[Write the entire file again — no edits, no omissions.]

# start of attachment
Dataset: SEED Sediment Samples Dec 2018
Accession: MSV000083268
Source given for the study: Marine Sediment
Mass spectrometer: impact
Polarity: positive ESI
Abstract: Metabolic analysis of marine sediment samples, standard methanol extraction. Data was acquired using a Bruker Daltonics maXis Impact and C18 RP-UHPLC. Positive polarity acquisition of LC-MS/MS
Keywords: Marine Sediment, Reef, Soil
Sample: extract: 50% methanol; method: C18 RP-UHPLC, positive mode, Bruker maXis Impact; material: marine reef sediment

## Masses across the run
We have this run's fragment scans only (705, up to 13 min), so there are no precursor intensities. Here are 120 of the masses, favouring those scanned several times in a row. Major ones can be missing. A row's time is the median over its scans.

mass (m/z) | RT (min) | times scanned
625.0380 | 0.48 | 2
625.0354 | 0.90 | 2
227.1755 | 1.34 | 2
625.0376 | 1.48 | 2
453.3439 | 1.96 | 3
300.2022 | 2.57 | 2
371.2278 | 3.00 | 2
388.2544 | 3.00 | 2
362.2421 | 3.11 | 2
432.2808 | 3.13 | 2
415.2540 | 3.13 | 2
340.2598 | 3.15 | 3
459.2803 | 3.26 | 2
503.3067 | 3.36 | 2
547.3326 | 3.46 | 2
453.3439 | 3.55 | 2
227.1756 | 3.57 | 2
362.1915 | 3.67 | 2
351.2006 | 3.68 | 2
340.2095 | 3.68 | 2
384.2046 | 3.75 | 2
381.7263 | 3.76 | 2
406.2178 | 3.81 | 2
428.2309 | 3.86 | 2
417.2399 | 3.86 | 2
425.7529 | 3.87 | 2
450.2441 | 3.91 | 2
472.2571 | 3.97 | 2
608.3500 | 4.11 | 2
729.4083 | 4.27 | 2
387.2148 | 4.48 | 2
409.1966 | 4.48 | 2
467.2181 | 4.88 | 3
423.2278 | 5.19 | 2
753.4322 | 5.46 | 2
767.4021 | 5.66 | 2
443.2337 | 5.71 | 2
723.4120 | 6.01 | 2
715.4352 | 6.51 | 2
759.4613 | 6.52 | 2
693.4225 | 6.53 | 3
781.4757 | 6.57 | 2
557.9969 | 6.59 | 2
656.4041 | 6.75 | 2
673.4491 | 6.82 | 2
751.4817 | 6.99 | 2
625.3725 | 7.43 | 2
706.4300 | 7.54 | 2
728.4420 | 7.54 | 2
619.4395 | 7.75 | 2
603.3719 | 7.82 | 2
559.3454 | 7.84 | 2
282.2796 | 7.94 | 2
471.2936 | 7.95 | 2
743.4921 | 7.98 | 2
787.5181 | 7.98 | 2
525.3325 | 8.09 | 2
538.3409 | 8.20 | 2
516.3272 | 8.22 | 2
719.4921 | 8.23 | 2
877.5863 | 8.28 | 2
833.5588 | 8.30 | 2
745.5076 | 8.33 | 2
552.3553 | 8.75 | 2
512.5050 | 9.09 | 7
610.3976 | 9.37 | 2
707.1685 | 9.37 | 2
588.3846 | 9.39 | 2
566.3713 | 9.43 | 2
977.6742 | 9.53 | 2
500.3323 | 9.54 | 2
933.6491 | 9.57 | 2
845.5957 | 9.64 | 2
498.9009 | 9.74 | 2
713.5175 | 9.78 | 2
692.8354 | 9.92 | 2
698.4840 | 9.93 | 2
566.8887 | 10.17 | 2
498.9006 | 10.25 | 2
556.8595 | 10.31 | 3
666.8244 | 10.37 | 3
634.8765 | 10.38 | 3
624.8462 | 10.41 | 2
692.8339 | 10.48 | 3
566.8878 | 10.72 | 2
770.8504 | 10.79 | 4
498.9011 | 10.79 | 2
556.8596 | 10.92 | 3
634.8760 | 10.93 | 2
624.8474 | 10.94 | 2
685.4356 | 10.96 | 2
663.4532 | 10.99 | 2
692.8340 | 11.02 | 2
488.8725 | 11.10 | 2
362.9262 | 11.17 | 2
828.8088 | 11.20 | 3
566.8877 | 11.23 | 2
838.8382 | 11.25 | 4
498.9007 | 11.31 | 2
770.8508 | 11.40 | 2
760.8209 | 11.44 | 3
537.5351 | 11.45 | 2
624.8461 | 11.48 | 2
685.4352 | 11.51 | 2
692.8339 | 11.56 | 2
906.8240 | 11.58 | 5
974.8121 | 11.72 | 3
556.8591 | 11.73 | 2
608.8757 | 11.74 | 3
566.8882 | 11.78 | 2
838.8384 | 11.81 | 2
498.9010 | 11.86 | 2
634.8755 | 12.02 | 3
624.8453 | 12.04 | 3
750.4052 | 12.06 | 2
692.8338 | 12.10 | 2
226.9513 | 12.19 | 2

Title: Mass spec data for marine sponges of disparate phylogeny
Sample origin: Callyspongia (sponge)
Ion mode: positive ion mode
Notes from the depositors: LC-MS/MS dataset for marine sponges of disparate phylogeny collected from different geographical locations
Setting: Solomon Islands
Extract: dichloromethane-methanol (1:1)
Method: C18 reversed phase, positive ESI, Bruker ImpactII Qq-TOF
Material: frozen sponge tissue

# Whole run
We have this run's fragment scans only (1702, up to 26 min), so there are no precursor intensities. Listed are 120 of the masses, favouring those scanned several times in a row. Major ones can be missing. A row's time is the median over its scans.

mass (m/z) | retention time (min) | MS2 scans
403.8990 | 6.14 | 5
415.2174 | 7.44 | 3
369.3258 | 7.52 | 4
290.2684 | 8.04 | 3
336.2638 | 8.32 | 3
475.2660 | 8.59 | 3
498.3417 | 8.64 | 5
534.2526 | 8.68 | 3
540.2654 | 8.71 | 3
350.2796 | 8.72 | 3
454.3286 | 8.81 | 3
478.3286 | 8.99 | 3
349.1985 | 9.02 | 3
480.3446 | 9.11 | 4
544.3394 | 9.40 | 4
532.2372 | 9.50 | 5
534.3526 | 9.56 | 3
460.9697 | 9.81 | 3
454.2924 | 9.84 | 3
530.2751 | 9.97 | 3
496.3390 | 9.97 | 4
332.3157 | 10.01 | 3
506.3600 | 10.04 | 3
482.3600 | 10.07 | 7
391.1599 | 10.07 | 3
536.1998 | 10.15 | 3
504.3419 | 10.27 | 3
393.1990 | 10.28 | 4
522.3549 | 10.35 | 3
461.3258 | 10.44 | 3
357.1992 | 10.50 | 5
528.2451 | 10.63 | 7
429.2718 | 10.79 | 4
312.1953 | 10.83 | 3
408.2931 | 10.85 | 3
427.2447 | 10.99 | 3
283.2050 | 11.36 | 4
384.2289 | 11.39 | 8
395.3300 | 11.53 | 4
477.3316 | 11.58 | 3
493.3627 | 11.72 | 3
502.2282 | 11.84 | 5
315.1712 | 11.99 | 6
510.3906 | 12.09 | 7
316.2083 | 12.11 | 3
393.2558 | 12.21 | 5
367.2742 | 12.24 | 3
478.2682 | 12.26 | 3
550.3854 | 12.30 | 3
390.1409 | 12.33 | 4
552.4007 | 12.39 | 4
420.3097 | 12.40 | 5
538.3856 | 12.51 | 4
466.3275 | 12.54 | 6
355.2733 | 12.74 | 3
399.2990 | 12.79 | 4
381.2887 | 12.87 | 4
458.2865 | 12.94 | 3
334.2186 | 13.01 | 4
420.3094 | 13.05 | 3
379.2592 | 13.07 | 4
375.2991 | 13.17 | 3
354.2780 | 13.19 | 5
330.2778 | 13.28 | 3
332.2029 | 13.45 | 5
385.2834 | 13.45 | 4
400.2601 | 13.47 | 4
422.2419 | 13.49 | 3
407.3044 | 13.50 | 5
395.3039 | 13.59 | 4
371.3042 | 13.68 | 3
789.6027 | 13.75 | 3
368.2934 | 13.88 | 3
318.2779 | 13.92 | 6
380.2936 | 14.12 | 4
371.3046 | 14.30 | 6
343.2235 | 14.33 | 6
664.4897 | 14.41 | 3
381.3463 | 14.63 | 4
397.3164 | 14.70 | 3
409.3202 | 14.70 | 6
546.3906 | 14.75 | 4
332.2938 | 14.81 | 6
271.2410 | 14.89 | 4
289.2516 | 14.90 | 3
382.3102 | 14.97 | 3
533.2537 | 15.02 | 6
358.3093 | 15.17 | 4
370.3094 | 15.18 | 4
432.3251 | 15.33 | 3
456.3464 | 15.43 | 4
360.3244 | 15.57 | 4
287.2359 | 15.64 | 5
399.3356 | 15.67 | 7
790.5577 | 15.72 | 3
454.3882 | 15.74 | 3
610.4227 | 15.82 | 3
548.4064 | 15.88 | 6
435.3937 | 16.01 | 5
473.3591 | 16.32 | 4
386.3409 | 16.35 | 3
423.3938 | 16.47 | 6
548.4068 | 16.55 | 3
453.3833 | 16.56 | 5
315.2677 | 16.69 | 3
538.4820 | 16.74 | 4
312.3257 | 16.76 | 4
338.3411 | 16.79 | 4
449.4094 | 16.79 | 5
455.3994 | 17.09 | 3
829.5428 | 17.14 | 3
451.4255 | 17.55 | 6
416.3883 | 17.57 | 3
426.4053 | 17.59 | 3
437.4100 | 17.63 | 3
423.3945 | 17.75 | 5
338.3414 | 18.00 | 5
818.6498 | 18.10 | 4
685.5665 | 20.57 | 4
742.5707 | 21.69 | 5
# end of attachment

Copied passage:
Dataset: SEED Sediment Samples Dec 2018
Accession: MSV000083268
Source given for the study: Marine Sediment
Mass spectrometer: impact
Polarity: positive ESI
Abstract: Metabolic analysis of marine sediment samples, standard methanol extraction. Data was acquired using a Bruker Daltonics maXis Impact and C18 RP-UHPLC. Positive polarity acquisition of LC-MS/MS
Keywords: Marine Sediment, Reef, Soil
Sample: extract: 50% methanol; method: C18 RP-UHPLC, positive mode, Bruker maXis Impact; material: marine reef sediment

## Masses across the run
We have this run's fragment scans only (705, up to 13 min), so there are no precursor intensities. Here are 120 of the masses, favouring those scanned several times in a row. Major ones can be missing. A row's time is the median over its scans.

mass (m/z) | RT (min) | times scanned
625.0380 | 0.48 | 2
625.0354 | 0.90 | 2
227.1755 | 1.34 | 2
625.0376 | 1.48 | 2
453.3439 | 1.96 | 3
300.2022 | 2.57 | 2
371.2278 | 3.00 | 2
388.2544 | 3.00 | 2
362.2421 | 3.11 | 2
432.2808 | 3.13 | 2
415.2540 | 3.13 | 2
340.2598 | 3.15 | 3
459.2803 | 3.26 | 2
503.3067 | 3.36 | 2
547.3326 | 3.46 | 2
453.3439 | 3.55 | 2
227.1756 | 3.57 | 2
362.1915 | 3.67 | 2
351.2006 | 3.68 | 2
340.2095 | 3.68 | 2
384.2046 | 3.75 | 2
381.7263 | 3.76 | 2
406.2178 | 3.81 | 2
428.2309 | 3.86 | 2
417.2399 | 3.86 | 2
425.7529 | 3.87 | 2
450.2441 | 3.91 | 2
472.2571 | 3.97 | 2
608.3500 | 4.11 | 2
729.4083 | 4.27 | 2
387.2148 | 4.48 | 2
409.1966 | 4.48 | 2
467.2181 | 4.88 | 3
423.2278 | 5.19 | 2
753.4322 | 5.46 | 2
767.4021 | 5.66 | 2
443.2337 | 5.71 | 2
723.4120 | 6.01 | 2
715.4352 | 6.51 | 2
759.4613 | 6.52 | 2
693.4225 | 6.53 | 3
781.4757 | 6.57 | 2
557.9969 | 6.59 | 2
656.4041 | 6.75 | 2
673.4491 | 6.82 | 2
751.4817 | 6.99 | 2
625.3725 | 7.43 | 2
706.4300 | 7.54 | 2
728.4420 | 7.54 | 2
619.4395 | 7.75 | 2
603.3719 | 7.82 | 2
559.3454 | 7.84 | 2
282.2796 | 7.94 | 2
471.2936 | 7.95 | 2
743.4921 | 7.98 | 2
787.5181 | 7.98 | 2
525.3325 | 8.09 | 2
538.3409 | 8.20 | 2
516.3272 | 8.22 | 2
719.4921 | 8.23 | 2
877.5863 | 8.28 | 2
833.5588 | 8.30 | 2
745.5076 | 8.33 | 2
552.3553 | 8.75 | 2
512.5050 | 9.09 | 7
610.3976 | 9.37 | 2
707.1685 | 9.37 | 2
588.3846 | 9.39 | 2
566.3713 | 9.43 | 2
977.6742 | 9.53 | 2
500.3323 | 9.54 | 2
933.6491 | 9.57 | 2
845.5957 | 9.64 | 2
498.9009 | 9.74 | 2
713.5175 | 9.78 | 2
692.8354 | 9.92 | 2
698.4840 | 9.93 | 2
566.8887 | 10.17 | 2
498.9006 | 10.25 | 2
556.8595 | 10.31 | 3
666.8244 | 10.37 | 3
634.8765 | 10.38 | 3
624.8462 | 10.41 | 2
692.8339 | 10.48 | 3
566.8878 | 10.72 | 2
770.8504 | 10.79 | 4
498.9011 | 10.79 | 2
556.8596 | 10.92 | 3
634.8760 | 10.93 | 2
624.8474 | 10.94 | 2
685.4356 | 10.96 | 2
663.4532 | 10.99 | 2
692.8340 | 11.02 | 2
488.8725 | 11.10 | 2
362.9262 | 11.17 | 2
828.8088 | 11.20 | 3
566.8877 | 11.23 | 2
838.8382 | 11.25 | 4
498.9007 | 11.31 | 2
770.8508 | 11.40 | 2
760.8209 | 11.44 | 3
537.5351 | 11.45 | 2
624.8461 | 11.48 | 2
685.4352 | 11.51 | 2
692.8339 | 11.56 | 2
906.8240 | 11.58 | 5
974.8121 | 11.72 | 3
556.8591 | 11.73 | 2
608.8757 | 11.74 | 3
566.8882 | 11.78 | 2
838.8384 | 11.81 | 2
498.9010 | 11.86 | 2
634.8755 | 12.02 | 3
624.8453 | 12.04 | 3
750.4052 | 12.06 | 2
692.8338 | 12.10 | 2
226.9513 | 12.19 | 2

Title: Mass spec data for marine sponges of disparate phylogeny
Sample origin: Callyspongia (sponge)
Ion mode: positive ion mode
Notes from the depositors: LC-MS/MS dataset for marine sponges of disparate phylogeny collected from different geographical locations
Setting: Solomon Islands
Extract: dichloromethane-methanol (1:1)
Method: C18 reversed phase, positive ESI, Bruker ImpactII Qq-TOF
Material: frozen sponge tissue

# Whole run
We have this run's fragment scans only (1702, up to 26 min), so there are no precursor intensities. Listed are 120 of the masses, favouring those scanned several times in a row. Major ones can be missing. A row's time is the median over its scans.

mass (m/z) | retention time (min) | MS2 scans
403.8990 | 6.14 | 5
415.2174 | 7.44 | 3
369.3258 | 7.52 | 4
290.2684 | 8.04 | 3
336.2638 | 8.32 | 3
475.2660 | 8.59 | 3
498.3417 | 8.64 | 5
534.2526 | 8.68 | 3
540.2654 | 8.71 | 3
350.2796 | 8.72 | 3
454.3286 | 8.81 | 3
478.3286 | 8.99 | 3
349.1985 | 9.02 | 3
480.3446 | 9.11 | 4
544.3394 | 9.40 | 4
532.2372 | 9.50 | 5
534.3526 | 9.56 | 3
460.9697 | 9.81 | 3
454.2924 | 9.84 | 3
530.2751 | 9.97 | 3
496.3390 | 9.97 | 4
332.3157 | 10.01 | 3
506.3600 | 10.04 | 3
482.3600 | 10.07 | 7
391.1599 | 10.07 | 3
536.1998 | 10.15 | 3
504.3419 | 10.27 | 3
393.1990 | 10.28 | 4
522.3549 | 10.35 | 3
461.3258 | 10.44 | 3
357.1992 | 10.50 | 5
528.2451 | 10.63 | 7
429.2718 | 10.79 | 4
312.1953 | 10.83 | 3
408.2931 | 10.85 | 3
427.2447 | 10.99 | 3
283.2050 | 11.36 | 4
384.2289 | 11.39 | 8
395.3300 | 11.53 | 4
477.3316 | 11.58 | 3
493.3627 | 11.72 | 3
502.2282 | 11.84 | 5
315.1712 | 11.99 | 6
510.3906 | 12.09 | 7
316.2083 | 12.11 | 3
393.2558 | 12.21 | 5
367.2742 | 12.24 | 3
478.2682 | 12.26 | 3
550.3854 | 12.30 | 3
390.1409 | 12.33 | 4
552.4007 | 12.39 | 4
420.3097 | 12.40 | 5
538.3856 | 12.51 | 4
466.3275 | 12.54 | 6
355.2733 | 12.74 | 3
399.2990 | 12.79 | 4
381.2887 | 12.87 | 4
458.2865 | 12.94 | 3
334.2186 | 13.01 | 4
420.3094 | 13.05 | 3
379.2592 | 13.07 | 4
375.2991 | 13.17 | 3
354.2780 | 13.19 | 5
330.2778 | 13.28 | 3
332.2029 | 13.45 | 5
385.2834 | 13.45 | 4
400.2601 | 13.47 | 4
422.2419 | 13.49 | 3
407.3044 | 13.50 | 5
395.3039 | 13.59 | 4
371.3042 | 13.68 | 3
789.6027 | 13.75 | 3
368.2934 | 13.88 | 3
318.2779 | 13.92 | 6
380.2936 | 14.12 | 4
371.3046 | 14.30 | 6
343.2235 | 14.33 | 6
664.4897 | 14.41 | 3
381.3463 | 14.63 | 4
397.3164 | 14.70 | 3
409.3202 | 14.70 | 6
546.3906 | 14.75 | 4
332.2938 | 14.81 | 6
271.2410 | 14.89 | 4
289.2516 | 14.90 | 3
382.3102 | 14.97 | 3
533.2537 | 15.02 | 6
358.3093 | 15.17 | 4
370.3094 | 15.18 | 4
432.3251 | 15.33 | 3
456.3464 | 15.43 | 4
360.3244 | 15.57 | 4
287.2359 | 15.64 | 5
399.3356 | 15.67 | 7
790.5577 | 15.72 | 3
454.3882 | 15.74 | 3
610.4227 | 15.82 | 3
548.4064 | 15.88 | 6
435.3937 | 16.01 | 5
473.3591 | 16.32 | 4
386.3409 | 16.35 | 3
423.3938 | 16.47 | 6
548.4068 | 16.55 | 3
453.3833 | 16.56 | 5
315.2677 | 16.69 | 3
538.4820 | 16.74 | 4
312.3257 | 16.76 | 4
338.3411 | 16.79 | 4
449.4094 | 16.79 | 5
455.3994 | 17.09 | 3
829.5428 | 17.14 | 3
451.4255 | 17.55 | 6
416.3883 | 17.57 | 3
426.4053 | 17.59 | 3
437.4100 | 17.63 | 3
423.3945 | 17.75 | 5
338.3414 | 18.00 | 5
818.6498 | 18.10 | 4
685.5665 | 20.57 | 4
742.5707 | 21.69 | 5